A high-profile lactation consultant is accusing a California
blogger of infringing her intellectual property and publicity rights in a
federal lawsuit filed in Chicago, alleging the blogger wronged her in response
to the lactation expert’s request to no longer associate with the blogger
following the blogger’s decision to associate with infant feeding products the
lactation expert did not support.
Nancy Mohrbacher, and her Illinois-based Nancy Mohrbacher
Solutions, has asked the court to award at least $75,000 in a complaint she
filed June 16, accusing blogger Sunny Gault, of New Mommy Media, of using Mohrbacher’s
identity without permission to promote her own “financial interests and
commercial activities in the context of issues pertaining to parenting and
early childhood development.”
The eight-count lawsuit includes claims for violation of the
right to publicity, invasion of privacy by appropriation, invasion of privacy
by false light, false association or endorsement, deceptive business practices,
unfair competition and copyright infringement.
Mohrbacher says she’s been a professional lactation
consultant and educator for more than 30 years. She was first made a La Leche
League International leader in 1982, earned International Board of Lactation
Consultant Examiners certification in 1991, and in 2008 was honored as a
“Fellow” of the International Lactation Consultant Association.
She has an eponymous website, a breast-feeding reference
smartphone app and actively promotes her business on YouTube, Facebook, Twitter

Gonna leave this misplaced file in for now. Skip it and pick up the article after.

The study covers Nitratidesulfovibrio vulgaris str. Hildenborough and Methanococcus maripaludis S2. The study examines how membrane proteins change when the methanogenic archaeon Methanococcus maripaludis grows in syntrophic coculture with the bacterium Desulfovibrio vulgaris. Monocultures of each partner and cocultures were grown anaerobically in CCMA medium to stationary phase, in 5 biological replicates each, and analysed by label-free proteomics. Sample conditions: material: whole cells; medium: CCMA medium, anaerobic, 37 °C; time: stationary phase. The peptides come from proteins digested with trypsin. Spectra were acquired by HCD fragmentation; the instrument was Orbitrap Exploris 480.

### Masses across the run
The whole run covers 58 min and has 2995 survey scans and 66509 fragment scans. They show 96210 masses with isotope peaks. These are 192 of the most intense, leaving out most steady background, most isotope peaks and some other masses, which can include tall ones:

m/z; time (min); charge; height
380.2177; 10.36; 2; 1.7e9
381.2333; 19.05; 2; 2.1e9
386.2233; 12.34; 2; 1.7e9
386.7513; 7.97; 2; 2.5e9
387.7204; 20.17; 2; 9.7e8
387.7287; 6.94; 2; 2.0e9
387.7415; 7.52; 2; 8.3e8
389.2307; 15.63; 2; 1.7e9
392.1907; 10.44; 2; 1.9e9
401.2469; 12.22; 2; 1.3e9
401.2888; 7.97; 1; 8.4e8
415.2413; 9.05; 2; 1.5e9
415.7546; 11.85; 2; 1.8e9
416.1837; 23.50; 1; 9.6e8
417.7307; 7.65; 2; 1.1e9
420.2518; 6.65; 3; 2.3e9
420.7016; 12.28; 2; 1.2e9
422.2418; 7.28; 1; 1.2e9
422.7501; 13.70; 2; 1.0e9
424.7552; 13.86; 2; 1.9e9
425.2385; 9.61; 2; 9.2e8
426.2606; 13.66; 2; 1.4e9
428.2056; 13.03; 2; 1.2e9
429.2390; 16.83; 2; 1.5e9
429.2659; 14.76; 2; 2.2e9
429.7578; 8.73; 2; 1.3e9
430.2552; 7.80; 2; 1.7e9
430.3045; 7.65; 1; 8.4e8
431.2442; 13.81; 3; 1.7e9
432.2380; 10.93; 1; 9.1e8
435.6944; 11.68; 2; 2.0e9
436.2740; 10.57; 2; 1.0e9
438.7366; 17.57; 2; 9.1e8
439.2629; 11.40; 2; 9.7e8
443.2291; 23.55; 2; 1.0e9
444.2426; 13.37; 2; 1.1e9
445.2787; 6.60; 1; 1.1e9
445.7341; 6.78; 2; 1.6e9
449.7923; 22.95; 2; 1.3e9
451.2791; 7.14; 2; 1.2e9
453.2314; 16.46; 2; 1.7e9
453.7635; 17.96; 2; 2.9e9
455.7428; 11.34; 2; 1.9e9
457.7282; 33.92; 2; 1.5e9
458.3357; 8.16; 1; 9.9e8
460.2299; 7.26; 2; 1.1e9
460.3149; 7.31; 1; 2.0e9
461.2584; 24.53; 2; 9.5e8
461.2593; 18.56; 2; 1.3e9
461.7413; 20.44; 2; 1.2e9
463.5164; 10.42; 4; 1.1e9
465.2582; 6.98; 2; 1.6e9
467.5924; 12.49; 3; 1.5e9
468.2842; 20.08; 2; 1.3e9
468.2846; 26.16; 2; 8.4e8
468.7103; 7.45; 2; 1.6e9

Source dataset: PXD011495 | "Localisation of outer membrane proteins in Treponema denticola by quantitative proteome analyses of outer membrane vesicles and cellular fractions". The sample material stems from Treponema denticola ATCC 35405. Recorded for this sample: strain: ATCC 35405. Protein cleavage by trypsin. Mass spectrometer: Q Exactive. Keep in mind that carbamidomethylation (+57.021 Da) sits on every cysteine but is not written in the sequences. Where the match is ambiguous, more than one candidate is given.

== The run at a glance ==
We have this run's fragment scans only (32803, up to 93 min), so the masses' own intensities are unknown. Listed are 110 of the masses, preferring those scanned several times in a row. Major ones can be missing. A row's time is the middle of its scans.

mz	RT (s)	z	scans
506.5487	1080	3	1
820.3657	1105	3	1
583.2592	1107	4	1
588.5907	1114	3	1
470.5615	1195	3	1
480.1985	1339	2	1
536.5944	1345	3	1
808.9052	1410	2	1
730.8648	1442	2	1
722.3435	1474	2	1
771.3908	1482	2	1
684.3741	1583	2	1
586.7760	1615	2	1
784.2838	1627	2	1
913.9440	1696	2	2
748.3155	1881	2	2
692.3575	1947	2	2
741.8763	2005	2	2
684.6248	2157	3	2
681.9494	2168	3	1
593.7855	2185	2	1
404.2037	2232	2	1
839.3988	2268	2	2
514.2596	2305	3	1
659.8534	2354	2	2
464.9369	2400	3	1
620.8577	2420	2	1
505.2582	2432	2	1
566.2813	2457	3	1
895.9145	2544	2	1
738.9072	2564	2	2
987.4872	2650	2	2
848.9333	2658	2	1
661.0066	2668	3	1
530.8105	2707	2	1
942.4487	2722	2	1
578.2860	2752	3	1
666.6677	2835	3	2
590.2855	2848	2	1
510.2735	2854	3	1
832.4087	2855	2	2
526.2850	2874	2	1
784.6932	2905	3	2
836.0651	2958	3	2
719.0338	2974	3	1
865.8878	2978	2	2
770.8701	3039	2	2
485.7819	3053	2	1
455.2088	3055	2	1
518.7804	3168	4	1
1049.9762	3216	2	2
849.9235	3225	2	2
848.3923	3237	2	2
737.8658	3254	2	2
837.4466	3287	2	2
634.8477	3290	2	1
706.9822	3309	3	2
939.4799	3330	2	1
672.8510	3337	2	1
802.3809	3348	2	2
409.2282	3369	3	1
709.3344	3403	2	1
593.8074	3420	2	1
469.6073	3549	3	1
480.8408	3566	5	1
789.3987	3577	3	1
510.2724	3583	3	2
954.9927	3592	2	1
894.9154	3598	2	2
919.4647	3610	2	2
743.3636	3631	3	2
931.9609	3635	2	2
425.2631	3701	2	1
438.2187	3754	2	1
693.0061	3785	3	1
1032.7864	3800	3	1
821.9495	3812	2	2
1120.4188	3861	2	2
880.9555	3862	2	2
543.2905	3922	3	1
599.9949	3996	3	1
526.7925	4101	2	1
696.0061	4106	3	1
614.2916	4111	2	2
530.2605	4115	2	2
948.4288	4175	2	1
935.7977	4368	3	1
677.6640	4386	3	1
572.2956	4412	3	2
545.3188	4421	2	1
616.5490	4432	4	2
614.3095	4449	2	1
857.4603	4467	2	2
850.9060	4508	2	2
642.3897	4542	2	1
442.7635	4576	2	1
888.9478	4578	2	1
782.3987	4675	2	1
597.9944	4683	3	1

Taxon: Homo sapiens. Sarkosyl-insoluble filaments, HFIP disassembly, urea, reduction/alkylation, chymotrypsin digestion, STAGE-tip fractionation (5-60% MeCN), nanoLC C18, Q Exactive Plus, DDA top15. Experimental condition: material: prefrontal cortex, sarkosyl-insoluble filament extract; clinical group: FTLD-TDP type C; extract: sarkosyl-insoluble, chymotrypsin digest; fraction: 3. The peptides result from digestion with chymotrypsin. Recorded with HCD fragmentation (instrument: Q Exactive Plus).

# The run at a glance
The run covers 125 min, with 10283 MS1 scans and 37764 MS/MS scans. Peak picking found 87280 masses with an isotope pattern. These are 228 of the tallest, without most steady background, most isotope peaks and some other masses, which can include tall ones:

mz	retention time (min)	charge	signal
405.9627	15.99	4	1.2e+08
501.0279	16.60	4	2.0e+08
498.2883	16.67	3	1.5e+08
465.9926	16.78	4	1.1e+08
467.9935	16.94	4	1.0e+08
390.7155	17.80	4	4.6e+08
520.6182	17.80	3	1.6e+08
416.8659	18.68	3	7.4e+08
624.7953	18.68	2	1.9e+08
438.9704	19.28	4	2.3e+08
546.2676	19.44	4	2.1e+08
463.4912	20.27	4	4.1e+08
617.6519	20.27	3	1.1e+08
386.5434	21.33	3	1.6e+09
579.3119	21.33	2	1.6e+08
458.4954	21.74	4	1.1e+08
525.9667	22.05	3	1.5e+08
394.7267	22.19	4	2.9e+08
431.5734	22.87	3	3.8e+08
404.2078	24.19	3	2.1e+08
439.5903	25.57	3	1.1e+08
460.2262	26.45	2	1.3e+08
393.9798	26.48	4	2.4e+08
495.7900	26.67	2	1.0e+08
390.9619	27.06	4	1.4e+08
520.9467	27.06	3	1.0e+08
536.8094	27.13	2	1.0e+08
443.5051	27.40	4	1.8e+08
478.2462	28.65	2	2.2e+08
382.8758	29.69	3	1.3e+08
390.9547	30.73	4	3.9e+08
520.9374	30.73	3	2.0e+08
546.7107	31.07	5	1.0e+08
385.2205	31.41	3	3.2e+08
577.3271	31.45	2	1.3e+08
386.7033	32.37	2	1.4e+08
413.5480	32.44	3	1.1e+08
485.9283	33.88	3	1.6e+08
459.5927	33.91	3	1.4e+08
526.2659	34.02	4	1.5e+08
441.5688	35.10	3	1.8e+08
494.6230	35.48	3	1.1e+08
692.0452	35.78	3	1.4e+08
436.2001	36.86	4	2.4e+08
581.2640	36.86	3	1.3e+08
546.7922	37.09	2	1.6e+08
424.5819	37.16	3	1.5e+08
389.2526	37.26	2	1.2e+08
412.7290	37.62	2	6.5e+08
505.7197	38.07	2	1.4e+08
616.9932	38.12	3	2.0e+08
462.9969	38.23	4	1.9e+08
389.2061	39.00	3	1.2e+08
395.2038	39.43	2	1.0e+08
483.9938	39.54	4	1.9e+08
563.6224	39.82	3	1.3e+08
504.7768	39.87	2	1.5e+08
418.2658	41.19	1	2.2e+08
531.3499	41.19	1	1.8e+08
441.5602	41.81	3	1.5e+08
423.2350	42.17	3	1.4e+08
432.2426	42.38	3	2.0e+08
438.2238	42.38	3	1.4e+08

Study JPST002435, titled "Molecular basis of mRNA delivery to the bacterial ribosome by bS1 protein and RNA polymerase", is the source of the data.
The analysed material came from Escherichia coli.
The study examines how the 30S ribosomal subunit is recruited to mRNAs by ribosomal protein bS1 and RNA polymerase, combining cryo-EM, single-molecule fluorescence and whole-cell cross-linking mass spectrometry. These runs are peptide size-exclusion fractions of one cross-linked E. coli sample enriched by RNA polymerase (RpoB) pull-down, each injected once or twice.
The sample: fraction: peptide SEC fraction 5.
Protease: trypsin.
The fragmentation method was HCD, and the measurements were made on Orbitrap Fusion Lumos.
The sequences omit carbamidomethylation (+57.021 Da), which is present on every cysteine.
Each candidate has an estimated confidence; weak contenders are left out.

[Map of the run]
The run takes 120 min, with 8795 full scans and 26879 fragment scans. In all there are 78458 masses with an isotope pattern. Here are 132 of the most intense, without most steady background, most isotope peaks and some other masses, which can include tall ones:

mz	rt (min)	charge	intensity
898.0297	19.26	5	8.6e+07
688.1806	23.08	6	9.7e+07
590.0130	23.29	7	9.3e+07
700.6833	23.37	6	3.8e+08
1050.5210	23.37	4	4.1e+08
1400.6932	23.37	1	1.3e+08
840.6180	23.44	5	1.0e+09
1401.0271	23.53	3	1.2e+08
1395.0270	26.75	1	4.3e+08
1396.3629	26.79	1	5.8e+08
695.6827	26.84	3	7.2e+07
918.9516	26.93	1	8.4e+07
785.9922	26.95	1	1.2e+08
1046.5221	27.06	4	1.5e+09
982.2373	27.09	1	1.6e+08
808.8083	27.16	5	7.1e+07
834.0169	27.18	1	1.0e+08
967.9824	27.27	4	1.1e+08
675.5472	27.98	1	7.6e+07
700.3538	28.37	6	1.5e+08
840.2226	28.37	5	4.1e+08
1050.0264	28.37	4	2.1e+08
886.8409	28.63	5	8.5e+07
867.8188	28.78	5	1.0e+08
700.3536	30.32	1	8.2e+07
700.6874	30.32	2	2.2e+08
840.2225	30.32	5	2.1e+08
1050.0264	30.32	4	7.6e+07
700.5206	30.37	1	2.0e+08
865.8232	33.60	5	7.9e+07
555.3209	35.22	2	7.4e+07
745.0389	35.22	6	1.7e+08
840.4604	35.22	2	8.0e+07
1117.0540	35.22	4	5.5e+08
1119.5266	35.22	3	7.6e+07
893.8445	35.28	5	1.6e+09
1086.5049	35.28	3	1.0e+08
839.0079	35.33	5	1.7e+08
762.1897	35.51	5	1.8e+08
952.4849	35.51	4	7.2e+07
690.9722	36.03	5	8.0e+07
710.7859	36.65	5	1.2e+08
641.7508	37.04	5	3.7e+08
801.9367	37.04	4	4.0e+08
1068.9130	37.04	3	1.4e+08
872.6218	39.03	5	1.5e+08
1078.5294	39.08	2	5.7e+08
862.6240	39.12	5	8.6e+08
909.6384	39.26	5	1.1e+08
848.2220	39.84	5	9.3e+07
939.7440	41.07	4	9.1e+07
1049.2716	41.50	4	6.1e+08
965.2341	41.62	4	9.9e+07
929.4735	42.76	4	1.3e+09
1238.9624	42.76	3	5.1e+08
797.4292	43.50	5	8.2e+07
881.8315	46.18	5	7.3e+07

and Pinterest. She does not support or endorse infant formula or manufacturers
of related products, but does earn “a significant portion” of her income from
endorsing products that meet certain standards.
New Mommy Media contacted Mohrbacher in 2013, she said, to
be featured as an expert in a series of podcasts. Before accepting the deal,
Mohrbacher checked to make sure the site adhered, as does she, to the
guidelines of the World Health Organization’s International Code of Marketing
of Breast-Milk Substitutes, or the WHO Code. At the time, she alleges, New
Mommy Media did comply with the WHO Code, and site staff assured her that would
always be true.
Mohrbacher recorded the interviews in August 2013 and in
January and April 2014. In December 2015, she learned Gault “unilaterally and
arbitrarily” decided to change the site’s WHO Code policy. Once Mohrbacher
learned New Mommy Media would be associating with WHO Code violators, she
sought to break ties. She submitted a written revocation of their earlier oral
agreement on Jan. 5, 2016.
Gault, Mohrbacher said, refused, but instead sent her instructions
for completing a “Takedown” form, including “Gault’s arbitrary dictates,
demands and thinly-veiled threats that any expert seeking to exit” the site
would have to endure. If Gault agreed to remove a podcast, she would replace it
with a message indicating “the expert’s forced ‘explanation’ and rationale” for
Being subject to that Takedown policy — a condition to which
she never agreed — would “further strip Mohrbacher of control over her persona,
resulting in self-inflicted reputational harm” she is legally allowed to avoid,
In addition to at least $75,000 in damages, Mohrbacher seeks
punitive damages, legal fees and “a permanent injunction requiring Gault to
refrain from any use of (Mohrbacher’s) registered works without prior
Representing Mohrbacher is Mark H. Barinholtz, of Chicago.